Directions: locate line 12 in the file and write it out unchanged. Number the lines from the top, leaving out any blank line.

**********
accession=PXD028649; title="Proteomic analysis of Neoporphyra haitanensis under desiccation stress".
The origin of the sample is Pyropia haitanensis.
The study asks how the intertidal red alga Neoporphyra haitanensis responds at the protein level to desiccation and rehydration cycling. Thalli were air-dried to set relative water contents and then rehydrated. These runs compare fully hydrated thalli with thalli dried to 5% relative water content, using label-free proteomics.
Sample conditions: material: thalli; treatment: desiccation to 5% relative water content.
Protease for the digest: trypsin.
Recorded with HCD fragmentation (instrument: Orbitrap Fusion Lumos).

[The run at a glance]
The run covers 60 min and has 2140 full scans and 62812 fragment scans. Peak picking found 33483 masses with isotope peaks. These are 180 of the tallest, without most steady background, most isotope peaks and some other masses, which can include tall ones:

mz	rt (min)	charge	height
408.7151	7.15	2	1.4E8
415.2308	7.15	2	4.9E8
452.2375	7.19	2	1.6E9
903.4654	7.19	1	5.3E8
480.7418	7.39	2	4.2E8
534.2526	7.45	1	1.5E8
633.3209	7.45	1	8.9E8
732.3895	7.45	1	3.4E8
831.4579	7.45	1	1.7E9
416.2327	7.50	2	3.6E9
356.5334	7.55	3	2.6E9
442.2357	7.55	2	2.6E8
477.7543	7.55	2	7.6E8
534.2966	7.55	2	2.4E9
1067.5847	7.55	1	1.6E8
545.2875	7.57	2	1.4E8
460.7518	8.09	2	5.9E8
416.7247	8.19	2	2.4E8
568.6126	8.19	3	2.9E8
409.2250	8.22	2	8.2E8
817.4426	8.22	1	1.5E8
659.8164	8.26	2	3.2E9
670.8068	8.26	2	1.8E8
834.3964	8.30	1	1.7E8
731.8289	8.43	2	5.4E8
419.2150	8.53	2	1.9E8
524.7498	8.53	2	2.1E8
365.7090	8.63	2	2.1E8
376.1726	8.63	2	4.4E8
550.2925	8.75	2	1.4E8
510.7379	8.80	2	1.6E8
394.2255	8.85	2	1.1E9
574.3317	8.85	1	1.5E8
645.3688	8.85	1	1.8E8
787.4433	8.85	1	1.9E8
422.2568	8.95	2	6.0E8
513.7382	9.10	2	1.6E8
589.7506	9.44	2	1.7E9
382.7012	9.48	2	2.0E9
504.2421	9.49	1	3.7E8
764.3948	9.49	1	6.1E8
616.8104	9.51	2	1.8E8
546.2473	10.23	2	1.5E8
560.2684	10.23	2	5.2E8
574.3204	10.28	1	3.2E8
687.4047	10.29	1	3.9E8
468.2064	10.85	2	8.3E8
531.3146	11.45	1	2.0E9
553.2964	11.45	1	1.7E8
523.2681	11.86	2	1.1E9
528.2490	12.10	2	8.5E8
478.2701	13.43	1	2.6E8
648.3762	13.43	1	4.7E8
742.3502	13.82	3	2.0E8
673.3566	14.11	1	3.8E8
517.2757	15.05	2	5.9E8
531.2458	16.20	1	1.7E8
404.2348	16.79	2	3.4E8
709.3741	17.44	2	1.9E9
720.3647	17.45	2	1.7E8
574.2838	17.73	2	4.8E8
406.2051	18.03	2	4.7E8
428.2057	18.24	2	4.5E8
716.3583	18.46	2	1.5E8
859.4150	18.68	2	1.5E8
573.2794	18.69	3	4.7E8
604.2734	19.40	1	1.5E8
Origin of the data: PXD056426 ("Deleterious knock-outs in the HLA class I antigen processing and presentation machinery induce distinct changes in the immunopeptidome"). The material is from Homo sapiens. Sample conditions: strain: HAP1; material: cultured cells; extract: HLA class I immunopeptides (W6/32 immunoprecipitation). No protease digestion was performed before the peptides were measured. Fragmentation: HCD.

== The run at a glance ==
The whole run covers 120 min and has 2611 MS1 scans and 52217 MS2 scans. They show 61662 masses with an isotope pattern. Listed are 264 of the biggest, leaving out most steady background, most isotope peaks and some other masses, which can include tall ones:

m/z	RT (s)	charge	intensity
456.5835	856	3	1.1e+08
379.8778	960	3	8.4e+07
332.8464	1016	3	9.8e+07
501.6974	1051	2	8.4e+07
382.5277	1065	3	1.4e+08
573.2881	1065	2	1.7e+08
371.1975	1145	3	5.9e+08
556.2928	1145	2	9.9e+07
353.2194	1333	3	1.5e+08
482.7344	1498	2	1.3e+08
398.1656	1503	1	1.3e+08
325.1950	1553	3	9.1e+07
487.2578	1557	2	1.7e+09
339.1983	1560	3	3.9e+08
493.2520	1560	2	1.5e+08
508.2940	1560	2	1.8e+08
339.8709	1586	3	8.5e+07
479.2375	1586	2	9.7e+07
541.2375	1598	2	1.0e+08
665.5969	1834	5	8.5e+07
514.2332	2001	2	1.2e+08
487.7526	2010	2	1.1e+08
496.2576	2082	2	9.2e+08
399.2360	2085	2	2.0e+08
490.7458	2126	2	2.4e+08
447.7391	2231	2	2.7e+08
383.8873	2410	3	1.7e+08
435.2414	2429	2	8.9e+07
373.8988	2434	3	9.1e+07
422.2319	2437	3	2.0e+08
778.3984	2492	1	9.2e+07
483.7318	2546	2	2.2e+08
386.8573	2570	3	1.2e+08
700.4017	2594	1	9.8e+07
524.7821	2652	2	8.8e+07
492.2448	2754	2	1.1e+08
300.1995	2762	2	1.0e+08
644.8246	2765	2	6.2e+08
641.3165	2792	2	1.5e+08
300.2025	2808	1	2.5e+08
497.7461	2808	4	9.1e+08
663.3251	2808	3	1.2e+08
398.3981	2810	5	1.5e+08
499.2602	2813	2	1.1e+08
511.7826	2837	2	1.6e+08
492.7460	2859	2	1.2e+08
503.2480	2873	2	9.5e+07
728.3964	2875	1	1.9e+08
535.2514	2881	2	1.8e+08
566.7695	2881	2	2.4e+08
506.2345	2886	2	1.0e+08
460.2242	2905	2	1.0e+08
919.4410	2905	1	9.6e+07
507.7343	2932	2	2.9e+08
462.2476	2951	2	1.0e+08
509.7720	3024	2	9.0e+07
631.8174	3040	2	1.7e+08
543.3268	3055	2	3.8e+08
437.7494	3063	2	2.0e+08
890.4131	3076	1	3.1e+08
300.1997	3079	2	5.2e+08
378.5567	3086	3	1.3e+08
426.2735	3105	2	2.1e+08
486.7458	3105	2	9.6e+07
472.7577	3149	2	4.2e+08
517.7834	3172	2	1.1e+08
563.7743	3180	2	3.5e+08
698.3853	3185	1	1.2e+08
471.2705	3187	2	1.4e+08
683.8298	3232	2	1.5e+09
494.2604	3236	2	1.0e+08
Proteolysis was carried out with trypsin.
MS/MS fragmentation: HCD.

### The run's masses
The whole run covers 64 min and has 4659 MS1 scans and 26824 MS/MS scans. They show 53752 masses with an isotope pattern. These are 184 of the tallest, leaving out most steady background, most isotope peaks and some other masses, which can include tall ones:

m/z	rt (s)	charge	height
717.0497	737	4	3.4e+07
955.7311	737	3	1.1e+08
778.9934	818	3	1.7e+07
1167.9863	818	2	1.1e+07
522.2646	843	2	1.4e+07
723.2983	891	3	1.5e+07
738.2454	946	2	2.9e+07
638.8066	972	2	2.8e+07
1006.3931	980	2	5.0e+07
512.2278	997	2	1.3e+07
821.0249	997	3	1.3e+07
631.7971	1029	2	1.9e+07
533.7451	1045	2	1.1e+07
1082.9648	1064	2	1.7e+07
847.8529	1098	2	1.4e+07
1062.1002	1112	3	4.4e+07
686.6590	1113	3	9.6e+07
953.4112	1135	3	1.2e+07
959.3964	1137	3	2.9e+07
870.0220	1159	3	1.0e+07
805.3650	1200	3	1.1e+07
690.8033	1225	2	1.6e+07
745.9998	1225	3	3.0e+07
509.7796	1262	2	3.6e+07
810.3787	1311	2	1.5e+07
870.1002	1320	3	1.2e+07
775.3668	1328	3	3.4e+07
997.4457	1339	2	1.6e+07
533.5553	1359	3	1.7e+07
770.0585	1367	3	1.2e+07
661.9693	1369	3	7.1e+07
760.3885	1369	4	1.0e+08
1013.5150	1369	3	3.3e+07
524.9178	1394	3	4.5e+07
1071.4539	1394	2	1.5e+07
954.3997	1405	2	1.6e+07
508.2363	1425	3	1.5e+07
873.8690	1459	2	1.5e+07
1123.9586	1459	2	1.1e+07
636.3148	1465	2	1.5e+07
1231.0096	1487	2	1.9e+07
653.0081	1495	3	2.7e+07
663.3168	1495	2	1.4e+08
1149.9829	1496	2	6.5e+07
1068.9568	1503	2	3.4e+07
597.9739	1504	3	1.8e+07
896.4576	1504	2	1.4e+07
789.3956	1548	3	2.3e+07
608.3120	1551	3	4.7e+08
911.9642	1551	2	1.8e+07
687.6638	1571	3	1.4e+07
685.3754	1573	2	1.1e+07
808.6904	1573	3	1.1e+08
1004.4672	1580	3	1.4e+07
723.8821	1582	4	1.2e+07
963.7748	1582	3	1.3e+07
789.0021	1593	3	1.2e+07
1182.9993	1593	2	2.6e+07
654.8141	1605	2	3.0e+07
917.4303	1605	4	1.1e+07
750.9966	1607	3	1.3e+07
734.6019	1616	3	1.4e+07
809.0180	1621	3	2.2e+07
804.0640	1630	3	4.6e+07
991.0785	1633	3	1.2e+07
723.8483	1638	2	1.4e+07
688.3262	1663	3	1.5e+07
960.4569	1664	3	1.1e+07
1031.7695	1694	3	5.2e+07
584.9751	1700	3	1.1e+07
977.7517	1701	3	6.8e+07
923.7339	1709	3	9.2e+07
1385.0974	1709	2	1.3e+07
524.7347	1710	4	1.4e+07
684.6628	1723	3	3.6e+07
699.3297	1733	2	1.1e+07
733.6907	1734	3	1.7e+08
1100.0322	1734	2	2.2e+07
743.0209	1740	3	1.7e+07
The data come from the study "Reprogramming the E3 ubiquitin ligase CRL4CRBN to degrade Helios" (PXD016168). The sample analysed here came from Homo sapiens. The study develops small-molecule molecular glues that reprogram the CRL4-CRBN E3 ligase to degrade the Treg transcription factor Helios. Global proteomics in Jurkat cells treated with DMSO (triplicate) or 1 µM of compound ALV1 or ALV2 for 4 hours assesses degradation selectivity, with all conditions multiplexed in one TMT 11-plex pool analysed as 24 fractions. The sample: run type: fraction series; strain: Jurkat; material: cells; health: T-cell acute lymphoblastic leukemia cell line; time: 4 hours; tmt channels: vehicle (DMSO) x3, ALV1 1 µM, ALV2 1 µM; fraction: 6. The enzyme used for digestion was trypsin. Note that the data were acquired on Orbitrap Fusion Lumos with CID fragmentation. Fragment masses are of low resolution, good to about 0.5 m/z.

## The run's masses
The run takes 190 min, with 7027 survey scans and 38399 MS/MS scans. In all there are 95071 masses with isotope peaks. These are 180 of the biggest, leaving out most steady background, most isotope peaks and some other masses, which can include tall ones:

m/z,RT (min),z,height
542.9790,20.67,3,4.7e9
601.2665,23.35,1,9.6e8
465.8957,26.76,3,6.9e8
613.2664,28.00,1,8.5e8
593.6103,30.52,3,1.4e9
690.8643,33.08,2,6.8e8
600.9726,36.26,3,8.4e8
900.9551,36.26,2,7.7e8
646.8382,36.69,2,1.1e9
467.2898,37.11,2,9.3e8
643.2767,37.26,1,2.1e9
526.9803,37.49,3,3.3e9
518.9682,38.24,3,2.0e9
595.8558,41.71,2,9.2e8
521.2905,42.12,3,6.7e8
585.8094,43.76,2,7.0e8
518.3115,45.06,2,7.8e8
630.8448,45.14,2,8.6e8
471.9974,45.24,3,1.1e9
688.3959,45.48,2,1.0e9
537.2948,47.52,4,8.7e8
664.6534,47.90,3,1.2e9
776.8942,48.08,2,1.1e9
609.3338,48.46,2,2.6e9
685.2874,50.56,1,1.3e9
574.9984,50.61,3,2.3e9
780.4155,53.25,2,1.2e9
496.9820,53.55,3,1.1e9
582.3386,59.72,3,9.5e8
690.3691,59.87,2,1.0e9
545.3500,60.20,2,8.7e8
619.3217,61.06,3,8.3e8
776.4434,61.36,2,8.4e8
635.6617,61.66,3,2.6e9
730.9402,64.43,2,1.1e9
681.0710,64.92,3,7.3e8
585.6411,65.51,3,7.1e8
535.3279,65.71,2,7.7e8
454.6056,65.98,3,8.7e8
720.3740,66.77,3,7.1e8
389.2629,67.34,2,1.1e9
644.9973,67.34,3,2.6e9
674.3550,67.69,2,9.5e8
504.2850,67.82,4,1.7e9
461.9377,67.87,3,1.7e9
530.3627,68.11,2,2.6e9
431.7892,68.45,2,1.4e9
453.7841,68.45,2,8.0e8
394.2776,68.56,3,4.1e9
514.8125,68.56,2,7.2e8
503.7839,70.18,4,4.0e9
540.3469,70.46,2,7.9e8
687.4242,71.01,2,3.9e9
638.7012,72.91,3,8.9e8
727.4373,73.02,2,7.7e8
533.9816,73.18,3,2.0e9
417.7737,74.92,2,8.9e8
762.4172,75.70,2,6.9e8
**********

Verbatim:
452.2375	7.19	2	1.6E9